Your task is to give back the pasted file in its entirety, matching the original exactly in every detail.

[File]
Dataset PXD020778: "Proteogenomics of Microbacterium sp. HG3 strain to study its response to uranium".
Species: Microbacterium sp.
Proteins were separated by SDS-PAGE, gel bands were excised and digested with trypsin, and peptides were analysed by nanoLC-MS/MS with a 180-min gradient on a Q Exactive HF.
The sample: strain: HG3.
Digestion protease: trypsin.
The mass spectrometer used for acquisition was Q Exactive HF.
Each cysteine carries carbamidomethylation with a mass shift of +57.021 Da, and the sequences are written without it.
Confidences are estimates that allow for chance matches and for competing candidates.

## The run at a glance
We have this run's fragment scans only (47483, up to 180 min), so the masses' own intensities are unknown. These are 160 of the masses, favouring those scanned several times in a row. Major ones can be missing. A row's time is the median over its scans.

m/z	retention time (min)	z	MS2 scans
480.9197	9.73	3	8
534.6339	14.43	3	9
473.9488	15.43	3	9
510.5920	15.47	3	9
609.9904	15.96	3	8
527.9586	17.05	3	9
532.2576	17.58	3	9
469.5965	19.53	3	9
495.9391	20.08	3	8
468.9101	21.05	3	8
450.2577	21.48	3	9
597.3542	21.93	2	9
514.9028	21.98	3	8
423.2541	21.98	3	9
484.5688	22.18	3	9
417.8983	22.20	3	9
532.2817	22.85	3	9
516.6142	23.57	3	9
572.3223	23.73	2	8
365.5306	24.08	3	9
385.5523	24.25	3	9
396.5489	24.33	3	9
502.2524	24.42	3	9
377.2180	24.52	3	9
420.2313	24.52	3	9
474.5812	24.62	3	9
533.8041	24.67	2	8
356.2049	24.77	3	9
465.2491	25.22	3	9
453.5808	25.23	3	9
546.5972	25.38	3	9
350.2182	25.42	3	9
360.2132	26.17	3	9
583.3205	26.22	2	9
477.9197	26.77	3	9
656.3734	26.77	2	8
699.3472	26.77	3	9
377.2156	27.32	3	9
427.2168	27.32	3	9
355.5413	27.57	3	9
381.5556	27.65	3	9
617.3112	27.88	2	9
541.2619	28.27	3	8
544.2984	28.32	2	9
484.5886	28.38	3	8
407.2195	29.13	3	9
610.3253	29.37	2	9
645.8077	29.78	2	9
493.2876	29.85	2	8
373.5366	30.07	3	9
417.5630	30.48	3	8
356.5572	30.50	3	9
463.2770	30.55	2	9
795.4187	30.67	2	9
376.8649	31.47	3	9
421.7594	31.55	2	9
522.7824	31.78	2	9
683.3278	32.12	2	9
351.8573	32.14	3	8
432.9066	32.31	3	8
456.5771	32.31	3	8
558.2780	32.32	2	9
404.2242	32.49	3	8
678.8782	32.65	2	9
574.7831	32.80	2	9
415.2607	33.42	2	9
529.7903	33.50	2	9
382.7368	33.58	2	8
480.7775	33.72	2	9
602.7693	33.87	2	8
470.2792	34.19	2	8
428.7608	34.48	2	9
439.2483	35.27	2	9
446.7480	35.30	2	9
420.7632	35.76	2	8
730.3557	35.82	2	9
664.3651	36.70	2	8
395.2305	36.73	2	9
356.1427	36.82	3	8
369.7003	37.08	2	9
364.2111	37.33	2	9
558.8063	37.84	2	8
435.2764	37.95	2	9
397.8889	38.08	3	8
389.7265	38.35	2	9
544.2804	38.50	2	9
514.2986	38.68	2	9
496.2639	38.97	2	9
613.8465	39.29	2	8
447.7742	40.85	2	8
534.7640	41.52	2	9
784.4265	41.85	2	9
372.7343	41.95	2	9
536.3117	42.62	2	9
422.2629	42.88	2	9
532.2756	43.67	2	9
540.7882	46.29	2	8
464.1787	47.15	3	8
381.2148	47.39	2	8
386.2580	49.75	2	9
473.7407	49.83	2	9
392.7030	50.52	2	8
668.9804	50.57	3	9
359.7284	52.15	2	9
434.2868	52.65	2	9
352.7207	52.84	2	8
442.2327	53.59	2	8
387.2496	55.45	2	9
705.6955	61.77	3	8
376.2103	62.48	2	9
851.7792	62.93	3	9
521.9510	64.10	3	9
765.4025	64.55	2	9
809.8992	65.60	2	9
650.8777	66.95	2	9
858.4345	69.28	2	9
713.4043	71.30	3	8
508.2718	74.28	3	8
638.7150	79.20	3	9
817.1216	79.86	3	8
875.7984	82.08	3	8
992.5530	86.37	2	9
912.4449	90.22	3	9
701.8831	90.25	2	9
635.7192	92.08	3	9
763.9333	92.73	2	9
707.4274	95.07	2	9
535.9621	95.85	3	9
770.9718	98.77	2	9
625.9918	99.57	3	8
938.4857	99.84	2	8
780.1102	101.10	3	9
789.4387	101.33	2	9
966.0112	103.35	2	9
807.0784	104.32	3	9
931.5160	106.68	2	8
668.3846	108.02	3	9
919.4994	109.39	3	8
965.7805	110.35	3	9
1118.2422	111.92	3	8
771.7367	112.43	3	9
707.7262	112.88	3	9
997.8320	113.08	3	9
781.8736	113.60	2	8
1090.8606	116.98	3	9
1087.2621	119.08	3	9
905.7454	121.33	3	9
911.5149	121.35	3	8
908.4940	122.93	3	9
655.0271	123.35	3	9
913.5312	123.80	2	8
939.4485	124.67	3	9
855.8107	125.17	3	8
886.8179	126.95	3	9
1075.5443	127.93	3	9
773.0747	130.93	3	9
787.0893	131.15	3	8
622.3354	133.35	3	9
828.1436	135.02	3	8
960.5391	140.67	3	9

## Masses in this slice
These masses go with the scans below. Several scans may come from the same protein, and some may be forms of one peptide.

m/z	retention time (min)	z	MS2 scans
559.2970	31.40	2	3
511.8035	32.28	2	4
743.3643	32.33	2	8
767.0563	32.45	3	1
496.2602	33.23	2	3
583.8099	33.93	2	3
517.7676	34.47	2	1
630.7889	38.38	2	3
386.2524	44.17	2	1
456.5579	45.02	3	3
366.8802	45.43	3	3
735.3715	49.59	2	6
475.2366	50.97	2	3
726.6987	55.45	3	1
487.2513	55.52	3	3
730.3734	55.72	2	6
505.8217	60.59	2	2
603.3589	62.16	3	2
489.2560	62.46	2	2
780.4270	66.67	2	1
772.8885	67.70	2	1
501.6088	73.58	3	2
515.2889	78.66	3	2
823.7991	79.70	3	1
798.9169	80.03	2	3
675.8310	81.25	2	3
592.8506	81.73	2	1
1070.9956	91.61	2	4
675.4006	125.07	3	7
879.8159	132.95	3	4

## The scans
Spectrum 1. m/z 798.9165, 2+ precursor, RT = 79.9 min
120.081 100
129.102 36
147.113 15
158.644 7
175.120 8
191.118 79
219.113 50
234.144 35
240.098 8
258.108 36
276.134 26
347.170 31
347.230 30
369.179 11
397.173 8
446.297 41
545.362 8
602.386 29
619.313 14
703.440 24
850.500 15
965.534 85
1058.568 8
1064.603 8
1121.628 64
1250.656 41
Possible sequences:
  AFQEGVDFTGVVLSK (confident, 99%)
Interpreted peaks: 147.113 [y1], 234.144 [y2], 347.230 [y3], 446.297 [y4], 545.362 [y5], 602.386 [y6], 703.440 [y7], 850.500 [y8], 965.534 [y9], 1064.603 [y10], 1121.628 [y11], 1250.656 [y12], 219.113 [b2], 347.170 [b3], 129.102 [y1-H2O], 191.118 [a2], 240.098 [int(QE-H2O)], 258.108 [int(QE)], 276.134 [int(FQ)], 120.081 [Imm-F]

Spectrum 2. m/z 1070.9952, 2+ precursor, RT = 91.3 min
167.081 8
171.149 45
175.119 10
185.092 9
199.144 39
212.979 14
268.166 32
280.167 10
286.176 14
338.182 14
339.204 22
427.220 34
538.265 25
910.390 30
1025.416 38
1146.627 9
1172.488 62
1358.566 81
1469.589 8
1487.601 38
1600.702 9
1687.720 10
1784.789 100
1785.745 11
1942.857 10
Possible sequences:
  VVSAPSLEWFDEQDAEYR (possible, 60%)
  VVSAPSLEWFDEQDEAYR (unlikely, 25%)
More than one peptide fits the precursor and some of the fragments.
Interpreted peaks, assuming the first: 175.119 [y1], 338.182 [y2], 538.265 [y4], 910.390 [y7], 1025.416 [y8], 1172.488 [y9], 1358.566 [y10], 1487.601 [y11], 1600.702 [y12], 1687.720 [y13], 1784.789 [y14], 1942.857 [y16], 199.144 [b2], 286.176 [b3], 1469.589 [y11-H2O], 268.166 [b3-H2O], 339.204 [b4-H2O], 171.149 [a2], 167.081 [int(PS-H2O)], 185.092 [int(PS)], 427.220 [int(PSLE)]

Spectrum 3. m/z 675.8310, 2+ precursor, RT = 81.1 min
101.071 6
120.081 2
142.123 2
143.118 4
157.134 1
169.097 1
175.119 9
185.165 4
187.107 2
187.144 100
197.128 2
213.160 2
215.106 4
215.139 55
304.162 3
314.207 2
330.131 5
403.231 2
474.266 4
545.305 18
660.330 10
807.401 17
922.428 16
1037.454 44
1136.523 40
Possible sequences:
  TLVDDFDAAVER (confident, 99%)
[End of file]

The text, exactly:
Dataset PXD020778: "Proteogenomics of Microbacterium sp. HG3 strain to study its response to uranium".
Species: Microbacterium sp.
Proteins were separated by SDS-PAGE, gel bands were excised and digested with trypsin, and peptides were analysed by nanoLC-MS/MS with a 180-min gradient on a Q Exactive HF.
The sample: strain: HG3.
Digestion protease: trypsin.
The mass spectrometer used for acquisition was Q Exactive HF.
Each cysteine carries carbamidomethylation with a mass shift of +57.021 Da, and the sequences are written without it.
Confidences are estimates that allow for chance matches and for competing candidates.

## The run at a glance
We have this run's fragment scans only (47483, up to 180 min), so the masses' own intensities are unknown. These are 160 of the masses, favouring those scanned several times in a row. Major ones can be missing. A row's time is the median over its scans.

m/z	retention time (min)	z	MS2 scans
480.9197	9.73	3	8
534.6339	14.43	3	9
473.9488	15.43	3	9
510.5920	15.47	3	9
609.9904	15.96	3	8
527.9586	17.05	3	9
532.2576	17.58	3	9
469.5965	19.53	3	9
495.9391	20.08	3	8
468.9101	21.05	3	8
450.2577	21.48	3	9
597.3542	21.93	2	9
514.9028	21.98	3	8
423.2541	21.98	3	9
484.5688	22.18	3	9
417.8983	22.20	3	9
532.2817	22.85	3	9
516.6142	23.57	3	9
572.3223	23.73	2	8
365.5306	24.08	3	9
385.5523	24.25	3	9
396.5489	24.33	3	9
502.2524	24.42	3	9
377.2180	24.52	3	9
420.2313	24.52	3	9
474.5812	24.62	3	9
533.8041	24.67	2	8
356.2049	24.77	3	9
465.2491	25.22	3	9
453.5808	25.23	3	9
546.5972	25.38	3	9
350.2182	25.42	3	9
360.2132	26.17	3	9
583.3205	26.22	2	9
477.9197	26.77	3	9
656.3734	26.77	2	8
699.3472	26.77	3	9
377.2156	27.32	3	9
427.2168	27.32	3	9
355.5413	27.57	3	9
381.5556	27.65	3	9
617.3112	27.88	2	9
541.2619	28.27	3	8
544.2984	28.32	2	9
484.5886	28.38	3	8
407.2195	29.13	3	9
610.3253	29.37	2	9
645.8077	29.78	2	9
493.2876	29.85	2	8
373.5366	30.07	3	9
417.5630	30.48	3	8
356.5572	30.50	3	9
463.2770	30.55	2	9
795.4187	30.67	2	9
376.8649	31.47	3	9
421.7594	31.55	2	9
522.7824	31.78	2	9
683.3278	32.12	2	9
351.8573	32.14	3	8
432.9066	32.31	3	8
456.5771	32.31	3	8
558.2780	32.32	2	9
404.2242	32.49	3	8
678.8782	32.65	2	9
574.7831	32.80	2	9
415.2607	33.42	2	9
529.7903	33.50	2	9
382.7368	33.58	2	8
480.7775	33.72	2	9
602.7693	33.87	2	8
470.2792	34.19	2	8
428.7608	34.48	2	9
439.2483	35.27	2	9
446.7480	35.30	2	9
420.7632	35.76	2	8
730.3557	35.82	2	9
664.3651	36.70	2	8
395.2305	36.73	2	9
356.1427	36.82	3	8
369.7003	37.08	2	9
364.2111	37.33	2	9
558.8063	37.84	2	8
435.2764	37.95	2	9
397.8889	38.08	3	8
389.7265	38.35	2	9
544.2804	38.50	2	9
514.2986	38.68	2	9
496.2639	38.97	2	9
613.8465	39.29	2	8
447.7742	40.85	2	8
534.7640	41.52	2	9
784.4265	41.85	2	9
372.7343	41.95	2	9
536.3117	42.62	2	9
422.2629	42.88	2	9
532.2756	43.67	2	9
540.7882	46.29	2	8
464.1787	47.15	3	8
381.2148	47.39	2	8
386.2580	49.75	2	9
473.7407	49.83	2	9
392.7030	50.52	2	8
668.9804	50.57	3	9
359.7284	52.15	2	9
434.2868	52.65	2	9
352.7207	52.84	2	8
442.2327	53.59	2	8
387.2496	55.45	2	9
705.6955	61.77	3	8
376.2103	62.48	2	9
851.7792	62.93	3	9
521.9510	64.10	3	9
765.4025	64.55	2	9
809.8992	65.60	2	9
650.8777	66.95	2	9
858.4345	69.28	2	9
713.4043	71.30	3	8
508.2718	74.28	3	8
638.7150	79.20	3	9
817.1216	79.86	3	8
875.7984	82.08	3	8
992.5530	86.37	2	9
912.4449	90.22	3	9
701.8831	90.25	2	9
635.7192	92.08	3	9
763.9333	92.73	2	9
707.4274	95.07	2	9
535.9621	95.85	3	9
770.9718	98.77	2	9
625.9918	99.57	3	8
938.4857	99.84	2	8
780.1102	101.10	3	9
789.4387	101.33	2	9
966.0112	103.35	2	9
807.0784	104.32	3	9
931.5160	106.68	2	8
668.3846	108.02	3	9
919.4994	109.39	3	8
965.7805	110.35	3	9
1118.2422	111.92	3	8
771.7367	112.43	3	9
707.7262	112.88	3	9
997.8320	113.08	3	9
781.8736	113.60	2	8
1090.8606	116.98	3	9
1087.2621	119.08	3	9
905.7454	121.33	3	9
911.5149	121.35	3	8
908.4940	122.93	3	9
655.0271	123.35	3	9
913.5312	123.80	2	8
939.4485	124.67	3	9
855.8107	125.17	3	8
886.8179	126.95	3	9
1075.5443	127.93	3	9
773.0747	130.93	3	9
787.0893	131.15	3	8
622.3354	133.35	3	9
828.1436	135.02	3	8
960.5391	140.67	3	9

## Masses in this slice
These masses go with the scans below. Several scans may come from the same protein, and some may be forms of one peptide.

m/z	retention time (min)	z	MS2 scans
559.2970	31.40	2	3
511.8035	32.28	2	4
743.3643	32.33	2	8
767.0563	32.45	3	1
496.2602	33.23	2	3
583.8099	33.93	2	3
517.7676	34.47	2	1
630.7889	38.38	2	3
386.2524	44.17	2	1
456.5579	45.02	3	3
366.8802	45.43	3	3
735.3715	49.59	2	6
475.2366	50.97	2	3
726.6987	55.45	3	1
487.2513	55.52	3	3
730.3734	55.72	2	6
505.8217	60.59	2	2
603.3589	62.16	3	2
489.2560	62.46	2	2
780.4270	66.67	2	1
772.8885	67.70	2	1
501.6088	73.58	3	2
515.2889	78.66	3	2
823.7991	79.70	3	1
798.9169	80.03	2	3
675.8310	81.25	2	3
592.8506	81.73	2	1
1070.9956	91.61	2	4
675.4006	125.07	3	7
879.8159	132.95	3	4

## The scans
Spectrum 1. m/z 798.9165, 2+ precursor, RT = 79.9 min
120.081 100
129.102 36
147.113 15
158.644 7
175.120 8
191.118 79
219.113 50
234.144 35
240.098 8
258.108 36
276.134 26
347.170 31
347.230 30
369.179 11
397.173 8
446.297 41
545.362 8
602.386 29
619.313 14
703.440 24
850.500 15
965.534 85
1058.568 8
1064.603 8
1121.628 64
1250.656 41
Possible sequences:
  AFQEGVDFTGVVLSK (confident, 99%)
Interpreted peaks: 147.113 [y1], 234.144 [y2], 347.230 [y3], 446.297 [y4], 545.362 [y5], 602.386 [y6], 703.440 [y7], 850.500 [y8], 965.534 [y9], 1064.603 [y10], 1121.628 [y11], 1250.656 [y12], 219.113 [b2], 347.170 [b3], 129.102 [y1-H2O], 191.118 [a2], 240.098 [int(QE-H2O)], 258.108 [int(QE)], 276.134 [int(FQ)], 120.081 [Imm-F]

Spectrum 2. m/z 1070.9952, 2+ precursor, RT = 91.3 min
167.081 8
171.149 45
175.119 10
185.092 9
199.144 39
212.979 14
268.166 32
280.167 10
286.176 14
338.182 14
339.204 22
427.220 34
538.265 25
910.390 30
1025.416 38
1146.627 9
1172.488 62
1358.566 81
1469.589 8
1487.601 38
1600.702 9
1687.720 10
1784.789 100
1785.745 11
1942.857 10
Possible sequences:
  VVSAPSLEWFDEQDAEYR (possible, 60%)
  VVSAPSLEWFDEQDEAYR (unlikely, 25%)
More than one peptide fits the precursor and some of the fragments.
Interpreted peaks, assuming the first: 175.119 [y1], 338.182 [y2], 538.265 [y4], 910.390 [y7], 1025.416 [y8], 1172.488 [y9], 1358.566 [y10], 1487.601 [y11], 1600.702 [y12], 1687.720 [y13], 1784.789 [y14], 1942.857 [y16], 199.144 [b2], 286.176 [b3], 1469.589 [y11-H2O], 268.166 [b3-H2O], 339.204 [b4-H2O], 171.149 [a2], 167.081 [int(PS-H2O)], 185.092 [int(PS)], 427.220 [int(PSLE)]

Spectrum 3. m/z 675.8310, 2+ precursor, RT = 81.1 min
101.071 6
120.081 2
142.123 2
143.118 4
157.134 1
169.097 1
175.119 9
185.165 4
187.107 2
187.144 100
197.128 2
213.160 2
215.106 4
215.139 55
304.162 3
314.207 2
330.131 5
403.231 2
474.266 4
545.305 18
660.330 10
807.401 17
922.428 16
1037.454 44
1136.523 40
Possible sequences:
  TLVDDFDAAVER (confident, 99%)